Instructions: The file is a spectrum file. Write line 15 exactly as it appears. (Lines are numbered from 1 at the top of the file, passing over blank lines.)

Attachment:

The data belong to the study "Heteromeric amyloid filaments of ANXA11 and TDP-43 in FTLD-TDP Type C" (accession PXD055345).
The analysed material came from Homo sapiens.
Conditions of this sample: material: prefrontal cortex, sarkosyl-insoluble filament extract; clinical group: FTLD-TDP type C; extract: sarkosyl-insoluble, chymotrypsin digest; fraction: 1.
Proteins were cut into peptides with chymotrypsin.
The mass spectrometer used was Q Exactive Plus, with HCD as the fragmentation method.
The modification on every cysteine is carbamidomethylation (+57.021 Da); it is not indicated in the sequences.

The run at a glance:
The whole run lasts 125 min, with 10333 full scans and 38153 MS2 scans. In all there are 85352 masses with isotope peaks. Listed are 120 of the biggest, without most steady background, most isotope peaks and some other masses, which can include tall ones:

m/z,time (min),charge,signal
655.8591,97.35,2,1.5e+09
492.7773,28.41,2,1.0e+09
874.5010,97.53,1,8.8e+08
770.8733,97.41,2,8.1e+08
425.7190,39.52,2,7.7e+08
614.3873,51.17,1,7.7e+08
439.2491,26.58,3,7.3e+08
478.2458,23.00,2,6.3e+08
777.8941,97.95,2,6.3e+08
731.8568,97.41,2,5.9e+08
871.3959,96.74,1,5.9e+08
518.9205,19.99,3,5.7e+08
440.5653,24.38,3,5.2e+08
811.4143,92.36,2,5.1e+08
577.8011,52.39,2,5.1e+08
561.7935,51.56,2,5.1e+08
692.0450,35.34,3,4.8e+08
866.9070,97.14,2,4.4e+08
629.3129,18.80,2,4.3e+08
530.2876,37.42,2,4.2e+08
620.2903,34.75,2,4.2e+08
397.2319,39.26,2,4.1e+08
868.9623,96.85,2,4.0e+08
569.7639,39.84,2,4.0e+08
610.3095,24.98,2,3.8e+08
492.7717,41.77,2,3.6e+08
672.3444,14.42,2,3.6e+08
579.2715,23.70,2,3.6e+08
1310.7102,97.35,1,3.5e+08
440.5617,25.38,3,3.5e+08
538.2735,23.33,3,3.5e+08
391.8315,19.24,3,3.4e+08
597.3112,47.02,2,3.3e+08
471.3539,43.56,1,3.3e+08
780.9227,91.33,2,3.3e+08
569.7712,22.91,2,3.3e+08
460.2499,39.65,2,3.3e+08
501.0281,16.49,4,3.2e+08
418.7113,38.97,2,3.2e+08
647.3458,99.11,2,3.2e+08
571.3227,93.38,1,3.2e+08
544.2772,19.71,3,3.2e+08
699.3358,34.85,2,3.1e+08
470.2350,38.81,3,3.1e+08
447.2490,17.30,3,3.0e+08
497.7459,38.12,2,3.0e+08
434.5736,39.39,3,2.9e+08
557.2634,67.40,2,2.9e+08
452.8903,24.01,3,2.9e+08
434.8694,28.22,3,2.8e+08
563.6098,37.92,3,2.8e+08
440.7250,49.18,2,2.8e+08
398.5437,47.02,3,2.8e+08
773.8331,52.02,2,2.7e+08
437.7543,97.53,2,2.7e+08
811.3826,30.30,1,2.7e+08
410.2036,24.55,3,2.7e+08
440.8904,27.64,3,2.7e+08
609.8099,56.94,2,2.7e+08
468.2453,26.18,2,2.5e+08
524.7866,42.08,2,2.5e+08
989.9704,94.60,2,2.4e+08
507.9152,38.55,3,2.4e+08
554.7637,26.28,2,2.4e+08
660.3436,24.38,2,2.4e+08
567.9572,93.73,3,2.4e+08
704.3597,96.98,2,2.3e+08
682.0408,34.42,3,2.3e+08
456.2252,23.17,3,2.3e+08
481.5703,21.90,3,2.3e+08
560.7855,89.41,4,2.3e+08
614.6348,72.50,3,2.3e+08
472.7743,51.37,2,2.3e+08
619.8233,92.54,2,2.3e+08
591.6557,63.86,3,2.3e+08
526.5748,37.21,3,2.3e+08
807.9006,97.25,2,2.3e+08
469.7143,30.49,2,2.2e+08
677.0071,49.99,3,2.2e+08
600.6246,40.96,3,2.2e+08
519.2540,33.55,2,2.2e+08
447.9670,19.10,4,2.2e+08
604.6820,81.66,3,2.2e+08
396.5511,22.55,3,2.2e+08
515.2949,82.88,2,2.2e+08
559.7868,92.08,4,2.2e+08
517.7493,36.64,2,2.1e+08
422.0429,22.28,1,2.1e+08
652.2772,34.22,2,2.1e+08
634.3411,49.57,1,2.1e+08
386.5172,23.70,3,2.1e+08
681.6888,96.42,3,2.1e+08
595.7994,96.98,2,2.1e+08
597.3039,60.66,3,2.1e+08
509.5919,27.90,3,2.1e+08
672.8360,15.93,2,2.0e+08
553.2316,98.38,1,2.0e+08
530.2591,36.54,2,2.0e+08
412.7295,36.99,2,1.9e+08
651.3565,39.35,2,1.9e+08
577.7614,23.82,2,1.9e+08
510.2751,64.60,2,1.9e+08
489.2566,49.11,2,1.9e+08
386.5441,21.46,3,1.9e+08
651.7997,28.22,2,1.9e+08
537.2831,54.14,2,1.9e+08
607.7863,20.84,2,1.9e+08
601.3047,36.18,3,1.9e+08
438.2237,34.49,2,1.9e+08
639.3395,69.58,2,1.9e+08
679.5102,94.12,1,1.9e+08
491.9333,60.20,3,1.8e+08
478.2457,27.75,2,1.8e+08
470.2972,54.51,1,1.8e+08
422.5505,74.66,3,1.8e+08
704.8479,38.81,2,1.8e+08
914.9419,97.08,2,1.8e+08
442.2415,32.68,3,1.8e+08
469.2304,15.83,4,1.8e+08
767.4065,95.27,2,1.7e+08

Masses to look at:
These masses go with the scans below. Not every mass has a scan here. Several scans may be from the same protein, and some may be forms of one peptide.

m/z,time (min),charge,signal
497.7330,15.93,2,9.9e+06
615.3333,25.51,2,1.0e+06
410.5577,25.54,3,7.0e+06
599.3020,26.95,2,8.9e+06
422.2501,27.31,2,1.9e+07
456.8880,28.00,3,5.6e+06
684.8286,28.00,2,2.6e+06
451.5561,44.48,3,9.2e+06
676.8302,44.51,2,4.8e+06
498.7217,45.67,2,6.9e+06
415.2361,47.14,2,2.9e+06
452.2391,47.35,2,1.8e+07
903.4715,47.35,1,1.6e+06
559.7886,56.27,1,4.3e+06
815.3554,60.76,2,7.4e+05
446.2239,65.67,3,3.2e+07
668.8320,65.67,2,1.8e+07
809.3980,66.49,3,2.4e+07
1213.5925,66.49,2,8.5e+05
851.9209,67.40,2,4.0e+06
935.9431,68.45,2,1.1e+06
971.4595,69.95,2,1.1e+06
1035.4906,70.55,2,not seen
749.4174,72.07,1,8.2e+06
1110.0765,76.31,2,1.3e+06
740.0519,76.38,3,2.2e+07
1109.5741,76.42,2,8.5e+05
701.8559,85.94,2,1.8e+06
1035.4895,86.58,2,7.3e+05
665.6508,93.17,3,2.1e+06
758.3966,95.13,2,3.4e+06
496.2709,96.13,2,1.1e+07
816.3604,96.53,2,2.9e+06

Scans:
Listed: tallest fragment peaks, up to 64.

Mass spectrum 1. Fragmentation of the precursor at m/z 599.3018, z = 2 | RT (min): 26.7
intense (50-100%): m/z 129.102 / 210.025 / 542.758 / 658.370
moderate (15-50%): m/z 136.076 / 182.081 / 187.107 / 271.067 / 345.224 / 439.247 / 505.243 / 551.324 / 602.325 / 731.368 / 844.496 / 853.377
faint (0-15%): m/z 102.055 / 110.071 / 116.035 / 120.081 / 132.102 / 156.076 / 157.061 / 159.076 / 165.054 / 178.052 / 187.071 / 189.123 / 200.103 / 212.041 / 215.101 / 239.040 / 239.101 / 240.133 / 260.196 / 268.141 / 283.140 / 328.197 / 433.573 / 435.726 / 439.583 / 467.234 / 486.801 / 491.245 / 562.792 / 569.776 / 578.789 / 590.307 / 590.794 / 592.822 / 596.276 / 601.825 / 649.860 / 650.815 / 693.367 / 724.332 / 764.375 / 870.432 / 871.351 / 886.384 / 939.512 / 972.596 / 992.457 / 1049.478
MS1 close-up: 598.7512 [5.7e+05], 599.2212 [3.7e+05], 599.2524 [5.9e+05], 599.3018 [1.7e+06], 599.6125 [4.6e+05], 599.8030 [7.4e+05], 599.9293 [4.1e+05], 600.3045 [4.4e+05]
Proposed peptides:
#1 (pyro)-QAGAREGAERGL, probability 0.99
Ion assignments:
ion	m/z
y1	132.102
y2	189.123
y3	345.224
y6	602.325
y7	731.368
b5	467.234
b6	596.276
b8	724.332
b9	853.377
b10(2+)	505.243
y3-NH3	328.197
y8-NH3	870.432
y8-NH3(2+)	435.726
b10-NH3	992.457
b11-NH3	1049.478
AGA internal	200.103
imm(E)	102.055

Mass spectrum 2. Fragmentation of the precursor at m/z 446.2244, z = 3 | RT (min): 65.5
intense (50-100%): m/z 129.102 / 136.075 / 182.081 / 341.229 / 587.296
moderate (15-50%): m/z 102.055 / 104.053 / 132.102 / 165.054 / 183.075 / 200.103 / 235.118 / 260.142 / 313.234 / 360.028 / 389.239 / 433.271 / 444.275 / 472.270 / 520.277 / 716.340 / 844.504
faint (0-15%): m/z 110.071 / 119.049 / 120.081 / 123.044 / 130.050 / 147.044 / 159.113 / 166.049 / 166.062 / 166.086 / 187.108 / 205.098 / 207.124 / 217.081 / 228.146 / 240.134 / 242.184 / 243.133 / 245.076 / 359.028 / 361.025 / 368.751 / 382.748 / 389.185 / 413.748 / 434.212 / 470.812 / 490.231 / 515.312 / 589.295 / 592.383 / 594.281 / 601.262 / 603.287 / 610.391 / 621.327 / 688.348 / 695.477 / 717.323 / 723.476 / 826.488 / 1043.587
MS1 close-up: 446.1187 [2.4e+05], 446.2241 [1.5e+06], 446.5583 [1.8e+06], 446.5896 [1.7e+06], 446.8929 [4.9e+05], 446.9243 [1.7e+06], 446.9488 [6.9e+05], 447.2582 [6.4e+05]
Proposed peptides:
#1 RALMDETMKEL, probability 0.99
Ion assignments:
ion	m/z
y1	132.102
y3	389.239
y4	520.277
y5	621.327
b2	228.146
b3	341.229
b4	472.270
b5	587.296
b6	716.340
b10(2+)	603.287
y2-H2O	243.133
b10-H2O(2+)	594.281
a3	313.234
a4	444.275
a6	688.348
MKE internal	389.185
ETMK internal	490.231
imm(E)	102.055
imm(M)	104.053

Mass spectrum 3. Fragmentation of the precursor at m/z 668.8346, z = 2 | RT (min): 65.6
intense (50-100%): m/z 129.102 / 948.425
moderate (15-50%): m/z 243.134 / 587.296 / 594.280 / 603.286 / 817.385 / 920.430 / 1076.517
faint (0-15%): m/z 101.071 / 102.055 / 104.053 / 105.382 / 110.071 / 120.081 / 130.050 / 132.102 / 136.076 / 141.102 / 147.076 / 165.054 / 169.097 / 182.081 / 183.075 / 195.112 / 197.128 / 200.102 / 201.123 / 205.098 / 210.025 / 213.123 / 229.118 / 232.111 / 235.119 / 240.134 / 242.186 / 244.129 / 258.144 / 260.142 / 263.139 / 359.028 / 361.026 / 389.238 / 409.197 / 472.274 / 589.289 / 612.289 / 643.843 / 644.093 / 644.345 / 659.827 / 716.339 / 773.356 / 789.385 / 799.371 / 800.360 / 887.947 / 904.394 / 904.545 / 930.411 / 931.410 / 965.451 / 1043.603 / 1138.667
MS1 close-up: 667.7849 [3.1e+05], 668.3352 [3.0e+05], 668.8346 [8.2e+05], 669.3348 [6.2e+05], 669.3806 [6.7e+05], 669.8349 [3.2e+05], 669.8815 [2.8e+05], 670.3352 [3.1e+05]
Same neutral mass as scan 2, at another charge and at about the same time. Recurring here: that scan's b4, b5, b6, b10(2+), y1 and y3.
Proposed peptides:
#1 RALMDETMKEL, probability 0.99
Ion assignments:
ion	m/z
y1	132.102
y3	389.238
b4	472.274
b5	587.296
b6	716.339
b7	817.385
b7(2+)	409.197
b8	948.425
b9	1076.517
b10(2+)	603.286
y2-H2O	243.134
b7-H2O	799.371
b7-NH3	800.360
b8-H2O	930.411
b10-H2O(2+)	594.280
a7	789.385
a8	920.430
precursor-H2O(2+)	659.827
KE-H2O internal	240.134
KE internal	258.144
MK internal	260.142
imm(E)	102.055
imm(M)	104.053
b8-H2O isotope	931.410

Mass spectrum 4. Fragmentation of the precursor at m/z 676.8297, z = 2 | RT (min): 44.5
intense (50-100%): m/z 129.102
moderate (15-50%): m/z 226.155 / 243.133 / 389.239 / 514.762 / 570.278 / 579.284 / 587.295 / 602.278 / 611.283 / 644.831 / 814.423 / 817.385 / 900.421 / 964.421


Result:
614.3873,51.17,1,7.7e+08